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For Middle-Class Shoppers, New Cars Are Moving Out Of Reach

  • Admin
  • December 2nd, 2019

With the average vehicle price reaching $35,000 but incomes stagnant, even low interest rates aren't enough to put a lot of people into a new car.

It's getting tougher to buy all of those nice cars you see in the TV ads. With vehicle prices constantly climbing, this shouldn't be a big surprise. But according to CBS News, some middle-class families are getting priced out of the new-car market altogether.

Car Prices Rising, Income Isn't

Let's start with some numbers. First up, the cars themselves. The average price for a new car in the U.S was around $35,000 last year, and, according to Experian Automotive, the average new-car loan was $32,119 in the second quarter of 2019. New cars or trucks cost around 38 percent more today than they did 10 years ago, with the transaction price for some popular SUVs and trucks more like 60 or 70 percent higher than in 2009. Compare that to the change in real median household incomes in the past decade, which went from around $59,000 in 2009 to $62,000 in 2018. In other words, not a 60 or 70 percent increase, or even 38 percent.

Monthly Payments Too High

Second, financial experts say that a reasonable amount to spend on a vehicle is 10 to 15 percent of your monthly income, according to CBS News. The exact definition of what constitutes a "middle class" household in the U.S. is not set in stone anywhere, but the minimum income level for a family of four to be considered middle class, according to Pew Research, is $52,187. It's just $36,902 for a couple. Whatever the precise number is, a monthly payment of roughly $400 would be acceptable to a middle-class shopper looking to buy a new car. But as the Cars.com auto-loan calculator shows, to get a monthly payment in the $400 range at 4 percent interest, that $32,000 car loan would have to last for 84 months—seven years.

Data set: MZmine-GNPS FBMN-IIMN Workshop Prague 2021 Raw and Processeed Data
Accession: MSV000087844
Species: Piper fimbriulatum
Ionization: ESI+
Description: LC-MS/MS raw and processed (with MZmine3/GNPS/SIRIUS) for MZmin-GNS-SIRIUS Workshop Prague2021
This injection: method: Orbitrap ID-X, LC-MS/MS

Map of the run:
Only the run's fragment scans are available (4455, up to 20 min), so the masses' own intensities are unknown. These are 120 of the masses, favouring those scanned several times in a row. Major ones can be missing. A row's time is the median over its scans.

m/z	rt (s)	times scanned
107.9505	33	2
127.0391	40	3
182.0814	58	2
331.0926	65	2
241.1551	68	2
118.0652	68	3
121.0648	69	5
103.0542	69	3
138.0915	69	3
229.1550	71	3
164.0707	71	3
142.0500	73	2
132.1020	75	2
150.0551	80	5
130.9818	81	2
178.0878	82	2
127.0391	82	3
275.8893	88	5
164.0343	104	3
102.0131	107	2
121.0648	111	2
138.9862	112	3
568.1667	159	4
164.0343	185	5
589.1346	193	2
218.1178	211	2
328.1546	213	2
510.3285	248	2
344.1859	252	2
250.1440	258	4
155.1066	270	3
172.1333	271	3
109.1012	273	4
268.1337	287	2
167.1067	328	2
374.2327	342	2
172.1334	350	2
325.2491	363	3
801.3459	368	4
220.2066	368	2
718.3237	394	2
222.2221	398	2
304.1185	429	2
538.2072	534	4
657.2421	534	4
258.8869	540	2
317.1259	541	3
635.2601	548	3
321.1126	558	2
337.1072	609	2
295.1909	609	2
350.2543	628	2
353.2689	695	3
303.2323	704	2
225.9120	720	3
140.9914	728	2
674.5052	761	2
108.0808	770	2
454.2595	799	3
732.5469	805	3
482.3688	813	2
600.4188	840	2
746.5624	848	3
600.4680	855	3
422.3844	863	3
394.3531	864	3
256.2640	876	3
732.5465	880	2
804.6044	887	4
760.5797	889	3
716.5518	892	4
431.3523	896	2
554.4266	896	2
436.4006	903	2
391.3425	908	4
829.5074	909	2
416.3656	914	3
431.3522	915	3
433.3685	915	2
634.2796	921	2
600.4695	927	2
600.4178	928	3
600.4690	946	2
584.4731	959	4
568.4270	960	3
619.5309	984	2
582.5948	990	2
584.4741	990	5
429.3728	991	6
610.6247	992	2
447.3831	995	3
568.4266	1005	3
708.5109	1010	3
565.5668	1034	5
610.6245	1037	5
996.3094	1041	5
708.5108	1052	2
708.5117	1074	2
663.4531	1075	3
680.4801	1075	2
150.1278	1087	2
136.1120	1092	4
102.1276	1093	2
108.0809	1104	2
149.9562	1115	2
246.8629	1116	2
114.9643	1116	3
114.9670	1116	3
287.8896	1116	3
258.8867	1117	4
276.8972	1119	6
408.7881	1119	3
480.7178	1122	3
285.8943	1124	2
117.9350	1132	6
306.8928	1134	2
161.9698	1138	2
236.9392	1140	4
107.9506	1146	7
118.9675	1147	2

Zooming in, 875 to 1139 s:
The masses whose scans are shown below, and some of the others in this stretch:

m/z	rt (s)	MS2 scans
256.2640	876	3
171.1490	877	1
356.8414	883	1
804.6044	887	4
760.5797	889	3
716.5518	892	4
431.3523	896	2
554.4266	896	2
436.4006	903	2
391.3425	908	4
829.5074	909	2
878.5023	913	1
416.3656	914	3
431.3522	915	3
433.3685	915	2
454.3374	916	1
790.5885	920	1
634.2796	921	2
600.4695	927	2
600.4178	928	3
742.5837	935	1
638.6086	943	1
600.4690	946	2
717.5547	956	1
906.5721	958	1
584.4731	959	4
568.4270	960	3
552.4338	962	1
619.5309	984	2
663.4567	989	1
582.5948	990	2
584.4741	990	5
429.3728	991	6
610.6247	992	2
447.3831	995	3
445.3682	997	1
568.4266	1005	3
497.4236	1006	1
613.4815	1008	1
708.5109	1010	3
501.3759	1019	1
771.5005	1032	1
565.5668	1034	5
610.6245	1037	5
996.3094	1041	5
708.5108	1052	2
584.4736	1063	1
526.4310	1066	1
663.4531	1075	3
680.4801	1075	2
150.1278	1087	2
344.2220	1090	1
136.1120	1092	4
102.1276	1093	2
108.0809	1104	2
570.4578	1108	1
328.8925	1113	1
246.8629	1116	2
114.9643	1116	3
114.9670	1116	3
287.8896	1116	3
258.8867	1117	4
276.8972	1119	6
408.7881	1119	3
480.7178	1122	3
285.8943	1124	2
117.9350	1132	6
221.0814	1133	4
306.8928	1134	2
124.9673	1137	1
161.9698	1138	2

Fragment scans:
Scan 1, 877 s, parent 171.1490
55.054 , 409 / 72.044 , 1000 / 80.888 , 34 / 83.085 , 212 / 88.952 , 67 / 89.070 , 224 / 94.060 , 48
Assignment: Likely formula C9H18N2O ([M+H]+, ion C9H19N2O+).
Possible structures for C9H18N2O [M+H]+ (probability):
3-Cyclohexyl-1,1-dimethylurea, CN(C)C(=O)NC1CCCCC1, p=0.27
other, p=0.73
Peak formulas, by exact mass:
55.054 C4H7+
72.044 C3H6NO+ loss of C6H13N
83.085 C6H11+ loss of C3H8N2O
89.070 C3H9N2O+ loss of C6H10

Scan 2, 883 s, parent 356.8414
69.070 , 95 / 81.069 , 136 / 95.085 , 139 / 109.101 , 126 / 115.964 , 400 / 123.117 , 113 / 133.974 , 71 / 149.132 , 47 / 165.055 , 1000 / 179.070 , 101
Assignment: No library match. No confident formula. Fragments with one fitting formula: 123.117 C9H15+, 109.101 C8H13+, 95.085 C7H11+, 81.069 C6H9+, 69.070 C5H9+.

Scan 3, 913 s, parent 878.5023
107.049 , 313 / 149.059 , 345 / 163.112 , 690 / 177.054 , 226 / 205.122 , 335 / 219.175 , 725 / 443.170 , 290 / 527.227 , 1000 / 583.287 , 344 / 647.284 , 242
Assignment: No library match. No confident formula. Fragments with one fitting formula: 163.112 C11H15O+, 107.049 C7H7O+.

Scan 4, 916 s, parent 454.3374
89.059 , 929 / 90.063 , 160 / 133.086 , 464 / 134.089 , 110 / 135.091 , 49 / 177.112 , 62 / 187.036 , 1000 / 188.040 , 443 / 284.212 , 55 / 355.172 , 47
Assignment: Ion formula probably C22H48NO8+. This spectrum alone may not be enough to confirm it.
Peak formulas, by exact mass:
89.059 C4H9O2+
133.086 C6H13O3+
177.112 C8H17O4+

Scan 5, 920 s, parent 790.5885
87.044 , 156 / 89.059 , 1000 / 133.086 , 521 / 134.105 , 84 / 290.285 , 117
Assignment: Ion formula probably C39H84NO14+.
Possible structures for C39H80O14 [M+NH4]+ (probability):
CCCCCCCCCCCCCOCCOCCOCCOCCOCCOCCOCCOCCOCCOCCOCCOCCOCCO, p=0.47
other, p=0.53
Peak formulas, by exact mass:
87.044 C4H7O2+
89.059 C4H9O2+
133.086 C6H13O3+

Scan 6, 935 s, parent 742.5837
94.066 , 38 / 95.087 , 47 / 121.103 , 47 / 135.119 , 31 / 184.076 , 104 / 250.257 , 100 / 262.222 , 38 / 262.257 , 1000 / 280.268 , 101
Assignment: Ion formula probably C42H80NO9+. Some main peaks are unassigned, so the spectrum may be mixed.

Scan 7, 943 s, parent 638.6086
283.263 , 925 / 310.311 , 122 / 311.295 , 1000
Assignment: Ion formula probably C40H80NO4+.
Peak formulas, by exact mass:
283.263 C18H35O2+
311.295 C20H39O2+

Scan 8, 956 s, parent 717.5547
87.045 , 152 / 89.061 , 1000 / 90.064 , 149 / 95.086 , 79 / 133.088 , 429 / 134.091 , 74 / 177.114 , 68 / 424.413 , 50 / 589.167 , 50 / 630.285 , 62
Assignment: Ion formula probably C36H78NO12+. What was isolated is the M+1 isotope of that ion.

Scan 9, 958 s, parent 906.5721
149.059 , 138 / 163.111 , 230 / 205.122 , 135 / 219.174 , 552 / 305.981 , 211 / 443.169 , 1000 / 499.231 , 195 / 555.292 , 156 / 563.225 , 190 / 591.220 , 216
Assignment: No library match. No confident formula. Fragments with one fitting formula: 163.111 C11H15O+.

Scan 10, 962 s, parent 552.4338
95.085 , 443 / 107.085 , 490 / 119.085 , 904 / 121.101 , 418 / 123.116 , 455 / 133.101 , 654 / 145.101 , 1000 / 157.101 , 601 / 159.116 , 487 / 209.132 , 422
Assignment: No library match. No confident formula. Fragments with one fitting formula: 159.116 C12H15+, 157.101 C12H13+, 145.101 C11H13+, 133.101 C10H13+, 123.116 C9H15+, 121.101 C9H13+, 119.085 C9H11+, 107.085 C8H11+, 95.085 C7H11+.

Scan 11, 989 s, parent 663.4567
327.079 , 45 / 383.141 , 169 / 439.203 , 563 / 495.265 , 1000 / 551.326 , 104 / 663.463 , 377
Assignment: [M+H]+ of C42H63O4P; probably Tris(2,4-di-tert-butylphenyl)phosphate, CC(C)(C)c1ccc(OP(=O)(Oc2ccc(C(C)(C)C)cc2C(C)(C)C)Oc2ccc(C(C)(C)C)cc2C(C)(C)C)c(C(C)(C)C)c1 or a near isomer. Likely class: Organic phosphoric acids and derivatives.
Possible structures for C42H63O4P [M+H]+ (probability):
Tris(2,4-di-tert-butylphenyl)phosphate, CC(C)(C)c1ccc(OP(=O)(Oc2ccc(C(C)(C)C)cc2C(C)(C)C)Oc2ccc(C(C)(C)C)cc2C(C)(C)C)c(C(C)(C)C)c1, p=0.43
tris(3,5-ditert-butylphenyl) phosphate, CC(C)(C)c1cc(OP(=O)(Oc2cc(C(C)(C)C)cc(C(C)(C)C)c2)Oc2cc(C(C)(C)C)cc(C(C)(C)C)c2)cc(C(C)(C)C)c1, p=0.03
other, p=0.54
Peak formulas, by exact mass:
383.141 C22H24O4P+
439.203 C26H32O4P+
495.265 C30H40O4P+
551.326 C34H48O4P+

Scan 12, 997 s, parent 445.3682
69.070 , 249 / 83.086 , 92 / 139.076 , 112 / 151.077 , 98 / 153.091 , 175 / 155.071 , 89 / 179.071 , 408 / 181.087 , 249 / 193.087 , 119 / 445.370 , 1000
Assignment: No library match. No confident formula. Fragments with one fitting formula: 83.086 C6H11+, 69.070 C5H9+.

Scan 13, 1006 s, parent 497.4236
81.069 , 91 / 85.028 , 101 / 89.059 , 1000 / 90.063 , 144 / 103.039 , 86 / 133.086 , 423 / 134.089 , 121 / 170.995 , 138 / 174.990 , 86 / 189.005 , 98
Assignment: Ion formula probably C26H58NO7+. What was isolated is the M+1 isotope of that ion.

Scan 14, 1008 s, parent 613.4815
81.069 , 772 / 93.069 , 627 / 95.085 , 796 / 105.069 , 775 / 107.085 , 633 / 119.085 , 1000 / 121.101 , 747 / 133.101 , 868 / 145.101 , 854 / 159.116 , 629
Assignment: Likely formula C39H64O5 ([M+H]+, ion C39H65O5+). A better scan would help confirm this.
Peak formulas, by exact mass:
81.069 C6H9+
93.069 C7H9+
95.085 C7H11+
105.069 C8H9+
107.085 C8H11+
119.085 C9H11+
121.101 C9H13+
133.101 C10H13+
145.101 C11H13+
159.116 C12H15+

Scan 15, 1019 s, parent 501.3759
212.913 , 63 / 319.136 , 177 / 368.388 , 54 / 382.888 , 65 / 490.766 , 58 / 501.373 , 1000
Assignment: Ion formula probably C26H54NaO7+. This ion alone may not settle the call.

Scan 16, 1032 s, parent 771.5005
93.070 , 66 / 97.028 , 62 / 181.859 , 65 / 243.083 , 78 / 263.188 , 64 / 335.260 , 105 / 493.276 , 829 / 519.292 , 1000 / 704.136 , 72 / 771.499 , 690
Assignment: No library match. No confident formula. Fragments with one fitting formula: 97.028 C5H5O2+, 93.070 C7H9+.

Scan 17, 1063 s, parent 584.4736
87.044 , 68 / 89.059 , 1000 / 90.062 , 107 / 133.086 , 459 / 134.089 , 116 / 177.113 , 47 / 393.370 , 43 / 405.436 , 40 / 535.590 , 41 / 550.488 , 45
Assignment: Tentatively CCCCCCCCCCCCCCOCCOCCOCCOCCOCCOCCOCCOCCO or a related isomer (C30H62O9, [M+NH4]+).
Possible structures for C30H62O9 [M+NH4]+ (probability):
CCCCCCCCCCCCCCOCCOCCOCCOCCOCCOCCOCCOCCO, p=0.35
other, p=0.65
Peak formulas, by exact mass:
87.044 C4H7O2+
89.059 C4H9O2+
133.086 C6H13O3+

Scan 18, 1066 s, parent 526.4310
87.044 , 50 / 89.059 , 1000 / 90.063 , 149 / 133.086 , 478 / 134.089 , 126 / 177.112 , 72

More People Are Leasing

That brings us to the third set of numbers, having to do with leases. Turns out, the length of leases has also grown dramatically in the recent past to accommodate the higher purchase price of vehicles. As a way to reduce the monthly cost of buying a new car, some people are signing up for leases that can stretch to six or eight years, with the average growing to 60 months nowadays. Lower payments over a longer time may seem like a good idea at first, but CBS News spoke with a seller of repossessed vehicles, who said his business has at least doubled recently because longer loans on more expensive vehicles can more easily lead to defaults. This shouldn't come as a surprise, since, as we reported recently, almost half of Americans are more likely to research what TV show to watch than to learn more about financing options for an auto loan.

All of this doesn't mean that every new car is out of range for middle-class families. Our list of the 10 Cheapest New Cars of 2019 includes plenty of modest hatchbacks and sedans that start under $17,000. And of course, used cars remain a popular and reasonable alternative. The average age of light-duty vehicles in the United States keeps going up, which means used vehicles are lasting longer. And the overall number of new vehicles sold in the U.S. has remained relatively steady for the past few years, at just over 17 million annually, so expect the supply of used vehicles to continue apace.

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